We've finally made it to the weekend!
And a chilly start it is... Sunshine on Friday brings back the chilly reminders of what time of year it is now. At least there's a breather in there. Highs are stuck in the 60s with higher elevations in the 50s. This will be a theme all weekend long. Another system scrapes the area on Saturday, and we'll be watching the weather conditions for Bridge Day out in Fayetteville and along the New River Gorge.
NAM - Saturday Afternoon
A weak frontal system is approaching, with most of the moisture missing us to the north. However, this front has a good shot of colder air behind hit, so we should still be on the lookout for a few scattered afternoon/evening showers. One of the things to be wary of out at Bridge Day though will be the winds in the afternoon.
There's a pulse of wind coming through with the frontal passage Saturday afternoon that can gust up to 20kts or so. The morning jump weather seems fine enough (folks will be leaping from 9a to 3p ... and note, US-19 will be closed at the bridge from 7a-5p and the detours are all at least 30 minutes longer than your normal trek). Besides lightning, gusty winds are about the only thing that causes concern on Bridge Day. I think in the end it's a manageable wind, but I bet we'll have stories of folks landing in the trees instead of the X. :-)
First Frost Prospects...
Following this weekend's front and the clearout for Sunday, temperatures will fall with the benefit of radiational cooling and calmer winds.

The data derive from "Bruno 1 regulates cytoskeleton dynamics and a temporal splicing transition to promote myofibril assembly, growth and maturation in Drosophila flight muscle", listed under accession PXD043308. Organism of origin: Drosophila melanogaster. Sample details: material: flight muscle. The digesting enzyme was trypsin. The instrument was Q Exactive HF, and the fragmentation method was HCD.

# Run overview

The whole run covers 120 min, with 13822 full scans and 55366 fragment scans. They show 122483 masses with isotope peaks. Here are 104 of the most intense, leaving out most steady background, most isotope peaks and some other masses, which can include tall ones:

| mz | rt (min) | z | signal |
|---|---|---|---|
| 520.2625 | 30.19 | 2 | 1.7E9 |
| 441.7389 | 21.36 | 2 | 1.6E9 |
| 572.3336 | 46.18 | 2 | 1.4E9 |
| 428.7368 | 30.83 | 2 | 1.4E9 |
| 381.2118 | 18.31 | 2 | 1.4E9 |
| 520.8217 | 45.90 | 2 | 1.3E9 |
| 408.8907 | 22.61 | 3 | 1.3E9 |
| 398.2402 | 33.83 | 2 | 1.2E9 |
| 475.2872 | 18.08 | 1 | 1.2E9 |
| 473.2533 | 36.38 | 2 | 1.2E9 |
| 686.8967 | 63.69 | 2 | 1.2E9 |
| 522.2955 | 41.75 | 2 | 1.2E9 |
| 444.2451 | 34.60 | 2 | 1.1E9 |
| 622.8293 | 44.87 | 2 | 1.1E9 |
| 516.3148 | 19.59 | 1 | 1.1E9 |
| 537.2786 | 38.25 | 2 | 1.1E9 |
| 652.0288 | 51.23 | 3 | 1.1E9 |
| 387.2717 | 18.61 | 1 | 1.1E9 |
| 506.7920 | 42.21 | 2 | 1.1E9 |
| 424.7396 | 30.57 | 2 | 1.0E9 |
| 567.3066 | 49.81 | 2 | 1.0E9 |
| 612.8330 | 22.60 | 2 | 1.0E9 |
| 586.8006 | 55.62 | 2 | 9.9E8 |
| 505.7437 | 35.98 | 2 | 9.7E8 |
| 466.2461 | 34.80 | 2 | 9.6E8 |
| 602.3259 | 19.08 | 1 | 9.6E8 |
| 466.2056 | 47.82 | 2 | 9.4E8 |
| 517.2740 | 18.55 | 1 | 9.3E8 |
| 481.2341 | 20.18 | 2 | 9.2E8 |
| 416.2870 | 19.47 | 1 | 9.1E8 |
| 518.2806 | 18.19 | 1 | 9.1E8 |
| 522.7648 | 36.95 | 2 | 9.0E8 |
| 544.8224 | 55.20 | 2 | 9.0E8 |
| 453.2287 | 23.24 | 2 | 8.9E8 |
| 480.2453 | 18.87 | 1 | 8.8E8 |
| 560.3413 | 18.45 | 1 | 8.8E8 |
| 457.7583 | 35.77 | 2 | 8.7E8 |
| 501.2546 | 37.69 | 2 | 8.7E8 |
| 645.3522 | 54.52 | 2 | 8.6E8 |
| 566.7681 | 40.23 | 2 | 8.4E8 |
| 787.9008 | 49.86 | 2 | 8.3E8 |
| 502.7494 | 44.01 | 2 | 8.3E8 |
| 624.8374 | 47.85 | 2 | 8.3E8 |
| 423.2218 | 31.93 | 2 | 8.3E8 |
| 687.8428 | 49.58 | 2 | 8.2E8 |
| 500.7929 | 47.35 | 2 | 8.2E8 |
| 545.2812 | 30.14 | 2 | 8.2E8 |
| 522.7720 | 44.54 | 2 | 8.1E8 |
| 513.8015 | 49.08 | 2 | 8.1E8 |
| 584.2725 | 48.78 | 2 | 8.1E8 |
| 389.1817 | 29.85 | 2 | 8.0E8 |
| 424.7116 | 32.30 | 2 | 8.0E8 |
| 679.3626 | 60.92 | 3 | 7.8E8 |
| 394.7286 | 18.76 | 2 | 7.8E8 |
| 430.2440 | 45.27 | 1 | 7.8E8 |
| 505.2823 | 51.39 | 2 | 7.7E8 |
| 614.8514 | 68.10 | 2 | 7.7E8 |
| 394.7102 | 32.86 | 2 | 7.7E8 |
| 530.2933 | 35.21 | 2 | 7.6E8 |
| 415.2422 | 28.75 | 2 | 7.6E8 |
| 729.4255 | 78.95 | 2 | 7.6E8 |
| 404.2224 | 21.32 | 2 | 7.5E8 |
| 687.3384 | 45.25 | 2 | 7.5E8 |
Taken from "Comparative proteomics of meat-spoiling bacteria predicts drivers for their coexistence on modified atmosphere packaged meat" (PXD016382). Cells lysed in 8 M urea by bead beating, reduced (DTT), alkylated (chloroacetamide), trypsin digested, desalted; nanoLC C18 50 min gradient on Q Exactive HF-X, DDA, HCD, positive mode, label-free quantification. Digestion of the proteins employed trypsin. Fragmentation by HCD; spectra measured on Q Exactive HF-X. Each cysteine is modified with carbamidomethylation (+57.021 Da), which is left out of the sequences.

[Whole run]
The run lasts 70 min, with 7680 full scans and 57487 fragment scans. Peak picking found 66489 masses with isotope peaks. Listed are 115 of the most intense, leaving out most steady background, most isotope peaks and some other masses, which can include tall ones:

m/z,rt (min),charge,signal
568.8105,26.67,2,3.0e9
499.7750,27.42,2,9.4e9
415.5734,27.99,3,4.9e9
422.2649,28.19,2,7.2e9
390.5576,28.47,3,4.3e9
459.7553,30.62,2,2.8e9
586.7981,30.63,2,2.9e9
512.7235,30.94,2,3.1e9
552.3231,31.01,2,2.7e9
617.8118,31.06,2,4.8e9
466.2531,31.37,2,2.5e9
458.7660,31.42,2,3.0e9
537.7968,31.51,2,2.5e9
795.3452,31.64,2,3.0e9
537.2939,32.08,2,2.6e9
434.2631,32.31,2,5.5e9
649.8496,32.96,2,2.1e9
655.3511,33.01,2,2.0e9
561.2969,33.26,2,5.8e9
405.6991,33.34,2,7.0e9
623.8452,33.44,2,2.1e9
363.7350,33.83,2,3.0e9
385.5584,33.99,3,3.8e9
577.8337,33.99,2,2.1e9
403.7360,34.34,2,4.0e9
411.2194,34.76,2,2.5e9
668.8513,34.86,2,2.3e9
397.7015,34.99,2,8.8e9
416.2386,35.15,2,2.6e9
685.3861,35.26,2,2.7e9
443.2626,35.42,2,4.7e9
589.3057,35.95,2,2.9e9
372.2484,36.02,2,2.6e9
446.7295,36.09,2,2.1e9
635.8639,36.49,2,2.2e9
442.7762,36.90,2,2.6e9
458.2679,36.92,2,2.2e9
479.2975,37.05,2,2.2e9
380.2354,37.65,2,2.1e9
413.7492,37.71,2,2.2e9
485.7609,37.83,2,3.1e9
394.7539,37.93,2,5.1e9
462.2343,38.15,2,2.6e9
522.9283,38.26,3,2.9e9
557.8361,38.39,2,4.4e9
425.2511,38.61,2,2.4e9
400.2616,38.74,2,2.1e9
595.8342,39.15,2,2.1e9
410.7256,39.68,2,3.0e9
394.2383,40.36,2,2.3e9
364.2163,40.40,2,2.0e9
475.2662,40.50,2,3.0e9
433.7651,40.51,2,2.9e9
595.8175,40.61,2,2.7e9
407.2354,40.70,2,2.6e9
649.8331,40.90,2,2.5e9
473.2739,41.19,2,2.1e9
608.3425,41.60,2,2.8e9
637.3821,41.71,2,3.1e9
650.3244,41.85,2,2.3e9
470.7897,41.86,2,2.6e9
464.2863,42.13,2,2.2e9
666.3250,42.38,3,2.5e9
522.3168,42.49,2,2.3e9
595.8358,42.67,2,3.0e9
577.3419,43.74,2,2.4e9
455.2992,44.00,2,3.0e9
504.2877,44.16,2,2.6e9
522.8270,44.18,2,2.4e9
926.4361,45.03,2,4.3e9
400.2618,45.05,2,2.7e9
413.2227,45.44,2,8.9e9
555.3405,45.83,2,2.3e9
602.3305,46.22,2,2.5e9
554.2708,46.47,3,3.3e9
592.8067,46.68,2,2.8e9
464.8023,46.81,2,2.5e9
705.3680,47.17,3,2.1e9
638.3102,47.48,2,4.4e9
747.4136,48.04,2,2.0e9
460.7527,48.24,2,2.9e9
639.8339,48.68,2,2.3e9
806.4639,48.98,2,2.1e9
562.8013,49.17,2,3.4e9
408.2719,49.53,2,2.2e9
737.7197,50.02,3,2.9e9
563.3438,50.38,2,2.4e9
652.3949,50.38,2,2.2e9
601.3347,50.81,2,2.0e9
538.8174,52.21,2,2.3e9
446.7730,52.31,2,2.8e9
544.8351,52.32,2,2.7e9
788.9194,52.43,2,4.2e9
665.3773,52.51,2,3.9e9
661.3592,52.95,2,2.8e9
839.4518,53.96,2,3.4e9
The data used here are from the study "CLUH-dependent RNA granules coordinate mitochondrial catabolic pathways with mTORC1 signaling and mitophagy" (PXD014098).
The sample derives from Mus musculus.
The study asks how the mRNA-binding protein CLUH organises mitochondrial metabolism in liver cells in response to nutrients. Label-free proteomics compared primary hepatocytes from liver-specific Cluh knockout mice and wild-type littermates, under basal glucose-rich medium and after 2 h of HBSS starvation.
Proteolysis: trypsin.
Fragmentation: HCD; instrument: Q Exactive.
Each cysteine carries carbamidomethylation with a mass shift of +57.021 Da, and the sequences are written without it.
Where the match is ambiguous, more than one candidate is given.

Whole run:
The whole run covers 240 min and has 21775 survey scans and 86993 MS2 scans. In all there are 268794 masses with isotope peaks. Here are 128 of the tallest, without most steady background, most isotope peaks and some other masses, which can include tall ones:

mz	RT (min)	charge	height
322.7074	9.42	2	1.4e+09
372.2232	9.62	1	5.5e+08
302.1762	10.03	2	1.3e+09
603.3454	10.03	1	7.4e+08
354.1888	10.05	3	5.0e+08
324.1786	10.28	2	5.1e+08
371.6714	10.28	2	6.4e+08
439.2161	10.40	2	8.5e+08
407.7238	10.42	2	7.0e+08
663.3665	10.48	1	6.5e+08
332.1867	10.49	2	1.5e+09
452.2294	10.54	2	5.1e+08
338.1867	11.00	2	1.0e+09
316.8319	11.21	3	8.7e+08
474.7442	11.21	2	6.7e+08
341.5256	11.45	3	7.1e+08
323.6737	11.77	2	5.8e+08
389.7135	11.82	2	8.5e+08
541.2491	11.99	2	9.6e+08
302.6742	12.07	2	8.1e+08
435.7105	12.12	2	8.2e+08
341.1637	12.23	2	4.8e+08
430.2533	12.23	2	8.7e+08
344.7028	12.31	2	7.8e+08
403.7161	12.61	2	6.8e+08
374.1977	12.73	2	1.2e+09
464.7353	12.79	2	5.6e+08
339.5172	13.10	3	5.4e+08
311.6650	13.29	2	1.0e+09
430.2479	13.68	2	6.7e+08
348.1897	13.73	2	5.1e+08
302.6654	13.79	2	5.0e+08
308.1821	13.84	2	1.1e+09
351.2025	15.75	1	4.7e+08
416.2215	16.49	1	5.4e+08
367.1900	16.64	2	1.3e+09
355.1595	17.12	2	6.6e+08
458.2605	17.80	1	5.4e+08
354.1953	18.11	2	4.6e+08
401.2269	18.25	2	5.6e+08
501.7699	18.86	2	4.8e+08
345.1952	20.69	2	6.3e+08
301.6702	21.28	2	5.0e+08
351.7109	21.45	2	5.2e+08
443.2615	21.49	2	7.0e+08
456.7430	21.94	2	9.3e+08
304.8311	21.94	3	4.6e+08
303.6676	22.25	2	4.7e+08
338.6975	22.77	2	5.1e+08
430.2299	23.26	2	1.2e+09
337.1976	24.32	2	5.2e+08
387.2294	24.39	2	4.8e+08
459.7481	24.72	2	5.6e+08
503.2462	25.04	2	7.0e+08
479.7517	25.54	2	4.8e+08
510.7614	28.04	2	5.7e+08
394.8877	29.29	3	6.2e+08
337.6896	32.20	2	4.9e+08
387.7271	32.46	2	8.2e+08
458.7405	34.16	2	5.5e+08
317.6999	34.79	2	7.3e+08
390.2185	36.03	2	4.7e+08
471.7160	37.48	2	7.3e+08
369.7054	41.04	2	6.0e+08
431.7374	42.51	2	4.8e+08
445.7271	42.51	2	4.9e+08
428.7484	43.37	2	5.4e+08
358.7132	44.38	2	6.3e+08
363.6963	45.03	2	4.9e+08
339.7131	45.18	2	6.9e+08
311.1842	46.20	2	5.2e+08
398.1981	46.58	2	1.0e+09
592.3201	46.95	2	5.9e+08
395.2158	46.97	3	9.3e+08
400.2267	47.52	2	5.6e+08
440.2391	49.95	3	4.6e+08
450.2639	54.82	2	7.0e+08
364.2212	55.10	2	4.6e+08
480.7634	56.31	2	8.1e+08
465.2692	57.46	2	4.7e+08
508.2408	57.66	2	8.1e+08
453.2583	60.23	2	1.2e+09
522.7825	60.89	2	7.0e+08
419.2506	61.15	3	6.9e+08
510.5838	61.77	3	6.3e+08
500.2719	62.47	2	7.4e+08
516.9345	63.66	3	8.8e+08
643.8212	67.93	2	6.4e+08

The GFS is now trying to position Sunday morning as the coldest one, but Monday will also still put frost on the menu. This won't be a freeze situation, but it would be a first of the season for many local folks. Lots of lawns out there have been newly reseeded and there are fingers crossed that no complications would arise out of this, but for the most part we should be okay :-)
Okay, so this has been another interesting development we started talking about yesterday. I want to first get out the less likely of the two scenarios and then talk about the better one. Let's begin with the NAM:
So on the left-hand map, we see that the 850mb temperatures dip below freezing, even to -1°C. This is around 5,000ft (where we find places like Spruce Knob and Snowshoe Mountain). There's an itty-bit of moisture hitting the up-slope as well, so it raises an eyebrow. Hop over to the SREFS ("Short-Range Ensemble Forecasts") and we see that one member-- a single member, is advertising a changeover to snow at those high elevations. Whenever the SREFs have just a single member out of a couple dozen showing a particular solution it's not a cause to go crazy. But, since everyone loves to look for the first opportunity for flakes, I'd toss this one out there. Again, only really for the ski-slope type altitudes if it happens at all on Sunday.
Now to the better possibility...
The Euro (and the GFS for that matter) has been developing a run-to-run consistency of dragging in a serious cold-air push next week, good enough to get the whole of the tri-state into a near snowable low-atmospheric environment, though only the lake-enhanced areas stand a chance at turning that into snowfall. Nevertheless, as the NCEP map at right shows, this is looking more and more like a 'first-flakes' scenario for the 3000' level. Not that it's a weather alert scenario or anything, the "first" is always something of note. Speaking about notes, this would represent a later first-flake date than the past two years, as we barely got out of September in both 2011 and 2012 before the flakes flew at those altitudes. It actually happens on average right around this time.
We'll keep watching!
Have a great day everyone!